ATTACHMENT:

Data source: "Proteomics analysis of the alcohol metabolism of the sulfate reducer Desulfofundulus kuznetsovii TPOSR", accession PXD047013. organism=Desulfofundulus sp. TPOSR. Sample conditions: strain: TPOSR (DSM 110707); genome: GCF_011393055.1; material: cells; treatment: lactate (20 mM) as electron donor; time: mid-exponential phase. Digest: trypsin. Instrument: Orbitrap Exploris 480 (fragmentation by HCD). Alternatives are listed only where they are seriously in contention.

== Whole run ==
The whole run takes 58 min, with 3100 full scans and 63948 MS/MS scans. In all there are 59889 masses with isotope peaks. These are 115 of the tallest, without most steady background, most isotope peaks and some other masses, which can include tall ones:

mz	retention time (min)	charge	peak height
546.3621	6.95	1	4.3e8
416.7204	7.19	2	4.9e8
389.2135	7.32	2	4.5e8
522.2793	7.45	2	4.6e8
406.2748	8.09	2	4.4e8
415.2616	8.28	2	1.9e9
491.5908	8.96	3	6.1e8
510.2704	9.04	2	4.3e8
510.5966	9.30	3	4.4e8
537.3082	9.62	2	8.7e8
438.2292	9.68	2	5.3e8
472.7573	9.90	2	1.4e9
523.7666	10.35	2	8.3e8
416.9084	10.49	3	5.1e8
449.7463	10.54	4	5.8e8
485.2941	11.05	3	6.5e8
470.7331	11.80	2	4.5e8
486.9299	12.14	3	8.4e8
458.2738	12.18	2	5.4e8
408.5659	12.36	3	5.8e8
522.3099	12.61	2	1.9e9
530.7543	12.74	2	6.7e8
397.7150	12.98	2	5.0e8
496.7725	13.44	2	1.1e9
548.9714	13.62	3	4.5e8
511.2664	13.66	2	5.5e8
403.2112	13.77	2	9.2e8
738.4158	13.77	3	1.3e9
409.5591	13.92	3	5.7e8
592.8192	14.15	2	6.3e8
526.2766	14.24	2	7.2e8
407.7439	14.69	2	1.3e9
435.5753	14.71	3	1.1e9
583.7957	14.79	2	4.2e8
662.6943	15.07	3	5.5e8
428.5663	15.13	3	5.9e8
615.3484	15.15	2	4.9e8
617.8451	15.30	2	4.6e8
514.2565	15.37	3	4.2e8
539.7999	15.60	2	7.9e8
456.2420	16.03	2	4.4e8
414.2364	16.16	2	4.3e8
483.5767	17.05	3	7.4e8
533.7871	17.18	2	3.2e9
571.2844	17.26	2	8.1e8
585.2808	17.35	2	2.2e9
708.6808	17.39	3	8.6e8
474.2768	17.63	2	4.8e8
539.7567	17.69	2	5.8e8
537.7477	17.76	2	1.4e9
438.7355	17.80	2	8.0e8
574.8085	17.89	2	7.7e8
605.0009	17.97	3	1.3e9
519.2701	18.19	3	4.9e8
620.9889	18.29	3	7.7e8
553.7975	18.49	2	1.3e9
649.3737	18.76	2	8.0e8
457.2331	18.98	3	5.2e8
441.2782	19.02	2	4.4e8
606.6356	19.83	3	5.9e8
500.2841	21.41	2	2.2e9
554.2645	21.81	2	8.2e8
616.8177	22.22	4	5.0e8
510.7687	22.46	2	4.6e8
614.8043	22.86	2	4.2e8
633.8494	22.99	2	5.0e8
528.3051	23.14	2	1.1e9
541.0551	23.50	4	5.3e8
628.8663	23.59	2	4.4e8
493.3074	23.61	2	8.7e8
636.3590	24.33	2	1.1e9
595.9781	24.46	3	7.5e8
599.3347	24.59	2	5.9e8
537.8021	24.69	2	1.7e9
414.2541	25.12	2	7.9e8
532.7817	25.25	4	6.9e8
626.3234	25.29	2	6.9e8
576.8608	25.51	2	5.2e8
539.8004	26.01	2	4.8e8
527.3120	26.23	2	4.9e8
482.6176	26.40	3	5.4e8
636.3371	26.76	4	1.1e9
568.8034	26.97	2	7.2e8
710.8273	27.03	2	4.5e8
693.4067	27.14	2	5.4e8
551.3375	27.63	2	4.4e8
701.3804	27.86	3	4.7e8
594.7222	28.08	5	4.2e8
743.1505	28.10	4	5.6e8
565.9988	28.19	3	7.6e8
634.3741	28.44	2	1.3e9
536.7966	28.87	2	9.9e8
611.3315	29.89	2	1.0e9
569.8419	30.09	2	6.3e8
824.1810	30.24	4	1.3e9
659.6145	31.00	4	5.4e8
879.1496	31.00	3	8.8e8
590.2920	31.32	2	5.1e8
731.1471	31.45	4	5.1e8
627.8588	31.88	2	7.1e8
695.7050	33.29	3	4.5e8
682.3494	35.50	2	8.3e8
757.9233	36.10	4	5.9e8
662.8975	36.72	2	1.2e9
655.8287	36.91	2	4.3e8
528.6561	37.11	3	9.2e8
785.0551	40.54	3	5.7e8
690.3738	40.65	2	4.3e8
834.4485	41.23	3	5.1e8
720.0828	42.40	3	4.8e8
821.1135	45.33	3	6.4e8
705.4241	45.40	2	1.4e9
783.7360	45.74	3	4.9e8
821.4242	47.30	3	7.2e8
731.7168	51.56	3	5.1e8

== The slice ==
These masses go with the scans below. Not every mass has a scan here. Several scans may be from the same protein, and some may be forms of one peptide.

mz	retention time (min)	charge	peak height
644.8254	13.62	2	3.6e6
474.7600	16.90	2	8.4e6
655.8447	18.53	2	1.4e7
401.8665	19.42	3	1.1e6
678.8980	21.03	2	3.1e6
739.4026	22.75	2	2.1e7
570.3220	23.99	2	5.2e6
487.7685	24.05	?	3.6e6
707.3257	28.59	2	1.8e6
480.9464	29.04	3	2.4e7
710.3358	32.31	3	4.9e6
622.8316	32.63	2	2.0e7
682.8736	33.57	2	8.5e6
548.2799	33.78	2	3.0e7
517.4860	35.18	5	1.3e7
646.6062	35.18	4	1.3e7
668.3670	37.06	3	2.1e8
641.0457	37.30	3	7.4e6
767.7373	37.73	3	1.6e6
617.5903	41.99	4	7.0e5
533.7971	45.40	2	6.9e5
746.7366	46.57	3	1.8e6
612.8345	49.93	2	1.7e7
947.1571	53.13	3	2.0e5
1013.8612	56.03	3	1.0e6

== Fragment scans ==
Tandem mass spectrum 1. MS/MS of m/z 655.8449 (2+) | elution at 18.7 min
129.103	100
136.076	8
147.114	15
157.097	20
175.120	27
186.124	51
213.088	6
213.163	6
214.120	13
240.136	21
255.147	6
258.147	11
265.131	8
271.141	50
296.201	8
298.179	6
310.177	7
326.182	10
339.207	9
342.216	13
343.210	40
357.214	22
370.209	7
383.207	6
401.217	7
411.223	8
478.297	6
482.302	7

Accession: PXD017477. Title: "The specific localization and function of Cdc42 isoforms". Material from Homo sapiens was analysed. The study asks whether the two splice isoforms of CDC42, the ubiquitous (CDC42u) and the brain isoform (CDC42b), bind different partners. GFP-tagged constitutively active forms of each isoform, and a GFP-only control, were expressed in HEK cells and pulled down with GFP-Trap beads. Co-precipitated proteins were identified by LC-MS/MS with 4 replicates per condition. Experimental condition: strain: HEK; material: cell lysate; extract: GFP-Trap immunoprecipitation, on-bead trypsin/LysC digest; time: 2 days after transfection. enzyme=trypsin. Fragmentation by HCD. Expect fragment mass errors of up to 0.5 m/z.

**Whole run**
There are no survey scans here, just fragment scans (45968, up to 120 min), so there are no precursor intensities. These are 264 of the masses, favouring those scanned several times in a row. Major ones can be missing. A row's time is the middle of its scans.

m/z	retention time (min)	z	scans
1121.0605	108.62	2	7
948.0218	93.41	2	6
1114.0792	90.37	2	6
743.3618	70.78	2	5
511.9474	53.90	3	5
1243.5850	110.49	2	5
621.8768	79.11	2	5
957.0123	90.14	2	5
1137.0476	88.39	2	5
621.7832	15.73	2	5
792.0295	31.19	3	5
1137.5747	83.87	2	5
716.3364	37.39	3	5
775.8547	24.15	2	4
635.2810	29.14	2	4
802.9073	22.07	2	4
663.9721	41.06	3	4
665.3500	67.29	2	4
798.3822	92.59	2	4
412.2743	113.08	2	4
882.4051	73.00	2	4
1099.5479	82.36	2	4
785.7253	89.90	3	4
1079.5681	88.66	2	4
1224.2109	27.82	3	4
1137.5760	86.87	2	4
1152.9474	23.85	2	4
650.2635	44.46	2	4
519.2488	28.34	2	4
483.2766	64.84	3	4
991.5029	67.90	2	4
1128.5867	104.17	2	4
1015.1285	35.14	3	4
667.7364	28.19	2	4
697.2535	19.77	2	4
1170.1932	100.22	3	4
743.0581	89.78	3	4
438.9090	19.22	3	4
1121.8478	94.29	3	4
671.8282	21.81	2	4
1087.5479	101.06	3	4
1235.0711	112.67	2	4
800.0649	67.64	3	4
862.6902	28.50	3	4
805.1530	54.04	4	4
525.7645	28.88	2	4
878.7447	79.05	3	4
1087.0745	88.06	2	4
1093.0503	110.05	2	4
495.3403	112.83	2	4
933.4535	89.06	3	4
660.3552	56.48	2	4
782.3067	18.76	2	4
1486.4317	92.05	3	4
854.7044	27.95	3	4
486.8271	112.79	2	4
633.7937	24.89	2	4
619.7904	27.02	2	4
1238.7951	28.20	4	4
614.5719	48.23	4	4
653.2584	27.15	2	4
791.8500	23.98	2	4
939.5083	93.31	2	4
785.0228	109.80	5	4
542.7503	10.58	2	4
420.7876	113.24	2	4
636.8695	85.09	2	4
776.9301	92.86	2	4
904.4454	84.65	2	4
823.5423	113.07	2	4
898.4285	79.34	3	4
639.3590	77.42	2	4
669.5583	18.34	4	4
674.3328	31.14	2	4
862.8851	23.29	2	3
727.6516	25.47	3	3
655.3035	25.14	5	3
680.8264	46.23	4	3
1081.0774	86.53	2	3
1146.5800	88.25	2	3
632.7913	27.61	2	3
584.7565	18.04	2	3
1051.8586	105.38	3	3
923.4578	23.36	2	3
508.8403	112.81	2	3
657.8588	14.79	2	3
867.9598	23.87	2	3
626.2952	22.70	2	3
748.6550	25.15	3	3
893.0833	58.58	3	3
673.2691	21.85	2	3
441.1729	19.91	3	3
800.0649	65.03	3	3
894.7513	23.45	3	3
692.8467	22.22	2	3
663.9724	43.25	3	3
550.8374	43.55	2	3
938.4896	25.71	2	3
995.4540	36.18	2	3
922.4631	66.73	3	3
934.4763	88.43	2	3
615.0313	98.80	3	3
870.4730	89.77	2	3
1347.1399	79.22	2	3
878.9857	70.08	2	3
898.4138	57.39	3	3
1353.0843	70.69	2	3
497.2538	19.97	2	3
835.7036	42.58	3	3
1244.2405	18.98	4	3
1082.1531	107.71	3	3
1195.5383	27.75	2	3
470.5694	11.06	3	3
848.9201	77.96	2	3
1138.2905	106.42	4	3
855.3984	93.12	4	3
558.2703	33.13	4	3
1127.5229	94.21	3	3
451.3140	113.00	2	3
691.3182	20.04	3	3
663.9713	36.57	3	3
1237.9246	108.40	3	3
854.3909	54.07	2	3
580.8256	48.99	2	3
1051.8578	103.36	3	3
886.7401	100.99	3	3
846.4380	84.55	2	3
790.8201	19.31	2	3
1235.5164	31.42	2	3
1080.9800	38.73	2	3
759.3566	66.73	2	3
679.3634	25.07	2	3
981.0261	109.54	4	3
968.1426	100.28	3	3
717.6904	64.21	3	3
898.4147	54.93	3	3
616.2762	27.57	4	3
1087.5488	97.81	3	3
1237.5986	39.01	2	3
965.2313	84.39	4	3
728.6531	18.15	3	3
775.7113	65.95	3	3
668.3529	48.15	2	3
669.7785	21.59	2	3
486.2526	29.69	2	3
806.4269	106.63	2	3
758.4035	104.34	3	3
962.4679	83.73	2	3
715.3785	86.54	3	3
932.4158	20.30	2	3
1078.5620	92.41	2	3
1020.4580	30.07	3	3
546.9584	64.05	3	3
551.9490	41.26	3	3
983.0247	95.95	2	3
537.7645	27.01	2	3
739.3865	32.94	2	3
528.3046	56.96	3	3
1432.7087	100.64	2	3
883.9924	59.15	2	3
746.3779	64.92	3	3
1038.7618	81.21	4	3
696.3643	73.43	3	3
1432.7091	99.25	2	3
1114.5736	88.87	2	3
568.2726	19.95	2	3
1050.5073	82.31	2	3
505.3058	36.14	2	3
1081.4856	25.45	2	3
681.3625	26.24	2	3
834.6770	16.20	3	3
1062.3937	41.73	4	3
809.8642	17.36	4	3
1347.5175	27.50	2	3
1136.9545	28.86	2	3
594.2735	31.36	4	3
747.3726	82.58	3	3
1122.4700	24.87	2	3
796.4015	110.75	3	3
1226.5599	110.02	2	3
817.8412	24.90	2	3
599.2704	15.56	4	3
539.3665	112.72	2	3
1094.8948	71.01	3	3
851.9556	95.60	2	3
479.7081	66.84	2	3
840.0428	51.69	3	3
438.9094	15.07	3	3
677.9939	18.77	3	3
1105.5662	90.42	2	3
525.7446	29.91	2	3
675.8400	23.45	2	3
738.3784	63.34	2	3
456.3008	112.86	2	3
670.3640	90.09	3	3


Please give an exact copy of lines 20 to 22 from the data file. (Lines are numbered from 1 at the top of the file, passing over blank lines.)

485.2941	11.05	3	6.5e8
470.7331	11.80	2	4.5e8
486.9299	12.14	3	8.4e8